When Matt met Aalto
Matt Sykes is an Australian designer with a passion for all things Nordic. During his travels in Scandinavia he came across his hero, Alvar Aalto, on the back shelf of a Finnish grocery store, crammed between cleaning products. Today, Matt shares his experience in a delightful cultural essay.
It’s the middle of winter and I’m visiting Finland for Christmas.
We leave the house in search for food, wearing leather gloves, big coats and pink rosy cheeks. After successfully navigating windy snow-covered roads and passing icy lakes, we park our car in front of an unassuming building, a grocery store. We walk inside and a very warm and friendly shopkeeper greets us.
I had come to expect the unexpected in Finnish grocery stores, the last one we visited had piles of fireworks for sale in preparation for New Year’s Eve. Coming from Australia where selling fireworks is strictly prohibited, this was like seeing cigarettes for sale in a candy store.
My hosts went about their business while I was left to explore this cultural wonderland. And then it happened. There it was, sitting on the shelf, so quietly, so modestly, nestled in between the insect spray and laundry detergent – an Aalto vase.
Despite their utilitarian utopian ideals, few designers could claim to have created a product that is so common but still retains the integrity of its beauty. The Aalto vase was packaged in a small box, branded with photos of birch forests and the iconic Iittala logo. If my memory serves me correctly, it even came in two sizes. How could something so internationally celebrated end up competing for shelf space with cleaning products?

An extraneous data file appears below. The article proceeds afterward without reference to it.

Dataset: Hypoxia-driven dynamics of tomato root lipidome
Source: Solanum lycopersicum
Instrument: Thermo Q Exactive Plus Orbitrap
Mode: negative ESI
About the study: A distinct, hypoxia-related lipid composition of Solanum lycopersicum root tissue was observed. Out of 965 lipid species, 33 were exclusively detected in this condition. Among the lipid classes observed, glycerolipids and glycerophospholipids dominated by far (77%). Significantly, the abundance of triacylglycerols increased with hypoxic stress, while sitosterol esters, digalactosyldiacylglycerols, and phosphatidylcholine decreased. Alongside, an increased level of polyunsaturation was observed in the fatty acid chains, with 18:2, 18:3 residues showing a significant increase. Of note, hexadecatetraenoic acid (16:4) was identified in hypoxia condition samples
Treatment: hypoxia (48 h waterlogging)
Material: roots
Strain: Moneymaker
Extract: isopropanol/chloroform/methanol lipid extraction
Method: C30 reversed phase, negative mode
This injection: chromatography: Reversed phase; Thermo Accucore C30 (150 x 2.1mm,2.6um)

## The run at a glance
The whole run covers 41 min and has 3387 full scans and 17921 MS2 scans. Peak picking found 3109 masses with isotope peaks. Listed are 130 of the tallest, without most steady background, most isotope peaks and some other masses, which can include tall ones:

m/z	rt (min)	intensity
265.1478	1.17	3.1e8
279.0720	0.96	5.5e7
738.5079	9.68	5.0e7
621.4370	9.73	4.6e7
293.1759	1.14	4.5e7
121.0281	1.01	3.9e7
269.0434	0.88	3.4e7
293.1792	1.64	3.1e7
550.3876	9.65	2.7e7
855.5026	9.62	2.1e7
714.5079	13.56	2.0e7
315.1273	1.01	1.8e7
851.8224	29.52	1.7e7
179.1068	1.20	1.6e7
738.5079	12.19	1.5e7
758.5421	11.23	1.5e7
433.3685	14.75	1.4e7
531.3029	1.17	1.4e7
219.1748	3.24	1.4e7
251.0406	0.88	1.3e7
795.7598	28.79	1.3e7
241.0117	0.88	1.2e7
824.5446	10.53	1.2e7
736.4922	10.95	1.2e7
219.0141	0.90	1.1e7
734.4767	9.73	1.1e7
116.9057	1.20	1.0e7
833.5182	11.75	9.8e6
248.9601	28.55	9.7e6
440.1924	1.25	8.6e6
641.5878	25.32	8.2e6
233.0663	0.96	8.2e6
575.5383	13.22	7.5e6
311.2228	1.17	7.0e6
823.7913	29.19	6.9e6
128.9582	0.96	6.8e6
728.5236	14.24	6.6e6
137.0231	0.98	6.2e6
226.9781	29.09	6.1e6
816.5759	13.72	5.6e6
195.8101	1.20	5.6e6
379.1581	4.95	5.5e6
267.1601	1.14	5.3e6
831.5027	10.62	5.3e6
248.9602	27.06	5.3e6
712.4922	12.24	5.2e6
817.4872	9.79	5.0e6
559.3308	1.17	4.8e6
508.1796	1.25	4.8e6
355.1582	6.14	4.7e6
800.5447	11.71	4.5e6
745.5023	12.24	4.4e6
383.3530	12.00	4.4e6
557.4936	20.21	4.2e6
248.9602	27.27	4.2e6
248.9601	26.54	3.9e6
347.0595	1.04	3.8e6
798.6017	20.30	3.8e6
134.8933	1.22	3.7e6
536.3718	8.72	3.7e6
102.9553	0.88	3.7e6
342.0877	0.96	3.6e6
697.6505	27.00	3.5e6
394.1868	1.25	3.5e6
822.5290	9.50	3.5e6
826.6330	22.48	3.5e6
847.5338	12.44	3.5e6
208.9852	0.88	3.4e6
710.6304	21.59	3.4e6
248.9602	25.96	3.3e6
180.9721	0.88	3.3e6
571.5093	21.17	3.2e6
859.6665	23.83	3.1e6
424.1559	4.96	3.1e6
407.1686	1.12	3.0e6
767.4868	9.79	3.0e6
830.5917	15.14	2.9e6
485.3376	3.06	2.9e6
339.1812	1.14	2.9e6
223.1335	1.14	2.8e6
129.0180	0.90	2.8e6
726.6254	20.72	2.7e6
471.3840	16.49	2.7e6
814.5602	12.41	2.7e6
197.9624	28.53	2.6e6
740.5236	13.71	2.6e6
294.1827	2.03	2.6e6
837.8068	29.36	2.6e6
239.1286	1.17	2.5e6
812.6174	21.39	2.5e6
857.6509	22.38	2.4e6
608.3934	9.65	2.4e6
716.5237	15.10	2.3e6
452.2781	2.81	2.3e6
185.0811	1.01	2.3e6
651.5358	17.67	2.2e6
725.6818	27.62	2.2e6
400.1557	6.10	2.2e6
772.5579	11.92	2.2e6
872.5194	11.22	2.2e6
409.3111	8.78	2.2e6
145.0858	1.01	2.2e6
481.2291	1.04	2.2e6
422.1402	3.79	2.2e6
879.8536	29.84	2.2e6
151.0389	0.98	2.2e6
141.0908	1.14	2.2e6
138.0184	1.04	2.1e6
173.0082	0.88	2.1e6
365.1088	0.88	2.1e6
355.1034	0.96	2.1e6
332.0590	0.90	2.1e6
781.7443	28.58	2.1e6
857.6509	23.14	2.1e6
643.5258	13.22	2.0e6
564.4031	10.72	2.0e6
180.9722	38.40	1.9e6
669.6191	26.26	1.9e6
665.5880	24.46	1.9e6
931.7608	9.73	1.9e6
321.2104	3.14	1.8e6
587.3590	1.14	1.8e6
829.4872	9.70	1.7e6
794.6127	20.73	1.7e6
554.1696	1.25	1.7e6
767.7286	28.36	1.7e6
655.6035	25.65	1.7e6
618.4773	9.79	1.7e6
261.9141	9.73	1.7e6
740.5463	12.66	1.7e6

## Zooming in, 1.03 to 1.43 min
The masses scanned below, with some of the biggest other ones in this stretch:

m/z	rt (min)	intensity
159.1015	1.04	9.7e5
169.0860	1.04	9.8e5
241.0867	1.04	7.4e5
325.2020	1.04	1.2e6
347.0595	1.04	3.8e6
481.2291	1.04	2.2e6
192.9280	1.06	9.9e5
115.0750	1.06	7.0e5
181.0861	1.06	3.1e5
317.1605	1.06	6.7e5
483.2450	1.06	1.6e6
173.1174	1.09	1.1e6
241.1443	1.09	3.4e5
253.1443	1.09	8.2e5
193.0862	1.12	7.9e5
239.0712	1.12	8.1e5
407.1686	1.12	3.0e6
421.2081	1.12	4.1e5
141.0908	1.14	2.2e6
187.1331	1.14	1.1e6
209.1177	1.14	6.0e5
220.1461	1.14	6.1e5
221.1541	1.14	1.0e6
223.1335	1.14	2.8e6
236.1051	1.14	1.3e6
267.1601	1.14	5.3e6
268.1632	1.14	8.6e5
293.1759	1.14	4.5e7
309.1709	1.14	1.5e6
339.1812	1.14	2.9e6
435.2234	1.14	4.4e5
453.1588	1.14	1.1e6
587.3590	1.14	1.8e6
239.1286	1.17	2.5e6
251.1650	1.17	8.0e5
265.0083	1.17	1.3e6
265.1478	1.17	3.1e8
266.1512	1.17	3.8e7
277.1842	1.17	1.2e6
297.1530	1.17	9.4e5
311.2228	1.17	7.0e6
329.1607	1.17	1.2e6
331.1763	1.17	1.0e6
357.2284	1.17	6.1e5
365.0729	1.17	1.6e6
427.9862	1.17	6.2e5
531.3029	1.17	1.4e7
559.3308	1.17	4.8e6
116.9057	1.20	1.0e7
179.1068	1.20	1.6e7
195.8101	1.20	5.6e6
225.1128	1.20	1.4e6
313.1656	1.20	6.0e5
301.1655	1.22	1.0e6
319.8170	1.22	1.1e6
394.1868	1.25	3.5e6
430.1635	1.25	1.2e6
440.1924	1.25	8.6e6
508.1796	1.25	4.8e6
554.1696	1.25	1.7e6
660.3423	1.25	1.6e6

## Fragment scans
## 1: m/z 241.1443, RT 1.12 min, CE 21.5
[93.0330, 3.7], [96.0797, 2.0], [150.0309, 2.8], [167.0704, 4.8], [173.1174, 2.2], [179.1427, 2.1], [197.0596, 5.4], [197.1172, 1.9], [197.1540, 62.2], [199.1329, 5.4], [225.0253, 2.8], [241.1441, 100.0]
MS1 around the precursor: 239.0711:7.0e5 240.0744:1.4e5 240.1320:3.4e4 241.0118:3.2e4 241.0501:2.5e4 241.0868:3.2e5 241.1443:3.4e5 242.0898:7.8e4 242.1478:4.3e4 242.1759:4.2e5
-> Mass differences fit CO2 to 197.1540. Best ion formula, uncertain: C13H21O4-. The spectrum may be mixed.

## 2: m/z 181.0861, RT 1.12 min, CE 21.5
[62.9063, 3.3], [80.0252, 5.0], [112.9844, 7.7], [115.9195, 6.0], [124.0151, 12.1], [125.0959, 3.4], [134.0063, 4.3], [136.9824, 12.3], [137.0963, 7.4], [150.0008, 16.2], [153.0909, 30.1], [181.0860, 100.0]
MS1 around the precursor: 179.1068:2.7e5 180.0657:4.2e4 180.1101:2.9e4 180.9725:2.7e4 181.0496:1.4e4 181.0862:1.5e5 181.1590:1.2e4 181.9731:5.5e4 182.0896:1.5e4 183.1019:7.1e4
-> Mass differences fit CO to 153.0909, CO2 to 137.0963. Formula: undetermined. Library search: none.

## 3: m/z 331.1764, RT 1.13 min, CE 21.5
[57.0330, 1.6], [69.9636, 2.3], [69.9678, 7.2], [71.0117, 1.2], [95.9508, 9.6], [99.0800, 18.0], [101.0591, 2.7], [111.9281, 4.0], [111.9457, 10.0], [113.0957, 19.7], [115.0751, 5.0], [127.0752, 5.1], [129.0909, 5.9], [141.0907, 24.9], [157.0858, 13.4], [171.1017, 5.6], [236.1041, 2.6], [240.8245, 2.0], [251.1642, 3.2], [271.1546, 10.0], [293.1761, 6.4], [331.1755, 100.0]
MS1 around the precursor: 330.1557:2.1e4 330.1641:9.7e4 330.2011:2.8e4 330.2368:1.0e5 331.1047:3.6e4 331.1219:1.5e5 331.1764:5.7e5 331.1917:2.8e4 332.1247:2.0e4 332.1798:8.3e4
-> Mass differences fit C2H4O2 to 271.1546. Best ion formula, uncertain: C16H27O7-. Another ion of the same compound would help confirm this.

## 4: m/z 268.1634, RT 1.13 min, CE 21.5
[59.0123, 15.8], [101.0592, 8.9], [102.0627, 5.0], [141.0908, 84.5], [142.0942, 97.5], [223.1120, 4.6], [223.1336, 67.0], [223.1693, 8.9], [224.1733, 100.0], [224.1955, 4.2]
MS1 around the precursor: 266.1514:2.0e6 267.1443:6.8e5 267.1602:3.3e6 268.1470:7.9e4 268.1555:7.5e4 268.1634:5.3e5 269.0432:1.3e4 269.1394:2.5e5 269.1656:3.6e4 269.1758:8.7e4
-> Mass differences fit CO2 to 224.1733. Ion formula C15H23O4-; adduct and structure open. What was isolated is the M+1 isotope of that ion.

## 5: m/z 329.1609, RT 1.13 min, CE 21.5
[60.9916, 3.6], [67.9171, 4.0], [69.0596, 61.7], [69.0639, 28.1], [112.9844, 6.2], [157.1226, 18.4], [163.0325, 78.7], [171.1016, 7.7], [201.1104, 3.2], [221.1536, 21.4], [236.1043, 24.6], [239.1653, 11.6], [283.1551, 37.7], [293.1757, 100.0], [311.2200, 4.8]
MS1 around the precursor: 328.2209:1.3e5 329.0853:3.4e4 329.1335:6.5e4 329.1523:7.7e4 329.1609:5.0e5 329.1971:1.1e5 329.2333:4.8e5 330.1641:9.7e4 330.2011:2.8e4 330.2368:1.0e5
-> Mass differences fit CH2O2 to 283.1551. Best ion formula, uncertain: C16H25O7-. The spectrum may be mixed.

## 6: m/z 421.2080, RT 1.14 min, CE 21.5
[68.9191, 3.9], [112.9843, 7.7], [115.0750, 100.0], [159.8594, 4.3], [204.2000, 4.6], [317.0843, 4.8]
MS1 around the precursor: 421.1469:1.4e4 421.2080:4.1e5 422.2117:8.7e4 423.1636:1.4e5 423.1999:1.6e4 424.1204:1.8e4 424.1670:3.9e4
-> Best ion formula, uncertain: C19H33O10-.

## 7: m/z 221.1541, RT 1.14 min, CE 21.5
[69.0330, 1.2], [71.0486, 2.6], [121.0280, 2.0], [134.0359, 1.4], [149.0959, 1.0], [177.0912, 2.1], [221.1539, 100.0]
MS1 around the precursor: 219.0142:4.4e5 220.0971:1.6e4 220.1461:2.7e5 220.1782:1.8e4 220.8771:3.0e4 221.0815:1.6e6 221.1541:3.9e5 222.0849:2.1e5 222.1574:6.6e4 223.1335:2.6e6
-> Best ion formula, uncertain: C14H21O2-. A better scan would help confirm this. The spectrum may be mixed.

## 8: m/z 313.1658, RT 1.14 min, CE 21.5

The depth to which Finnish design culture infiltrates the lives of its people is profound. Design is not the elite; it is the everyday, because it is an expression of national identity.
There is however another force that runs deeper in the spirit of Finland, her forests and lakes. This is exemplified by the concept of ‘every man’s right’, that is, every person is free to hunt and forage the country’s vast natural landscapes. In fact, these are ‘cultural’ places that have sustained and inspired generation after generation of forest people.
Designers like Aalto – and of course other classics like Marimekko and Kalevala – draw on this spiritual heritage as a constant reference in their work. You could even say that as long as Finns are walking in their forests and sailing in their lakes, design will thrive.
My first encounter with an Aalto vase came while trawling through library books as an architecture student. To my naïve mind that’s where it belonged, somewhere special, out of harm’s reach. Then, years later, discovering this precious gem hidden in the backwaters of a remote grocery store was nothing short of a revelation. It made me question the whole origin of design, and the designer. Alvar Aalto is still my design hero but now for different reasons. He was able to reflect the identity of his homeland, crafting an object so pure that it would play a part in the lives of his people for generations to come.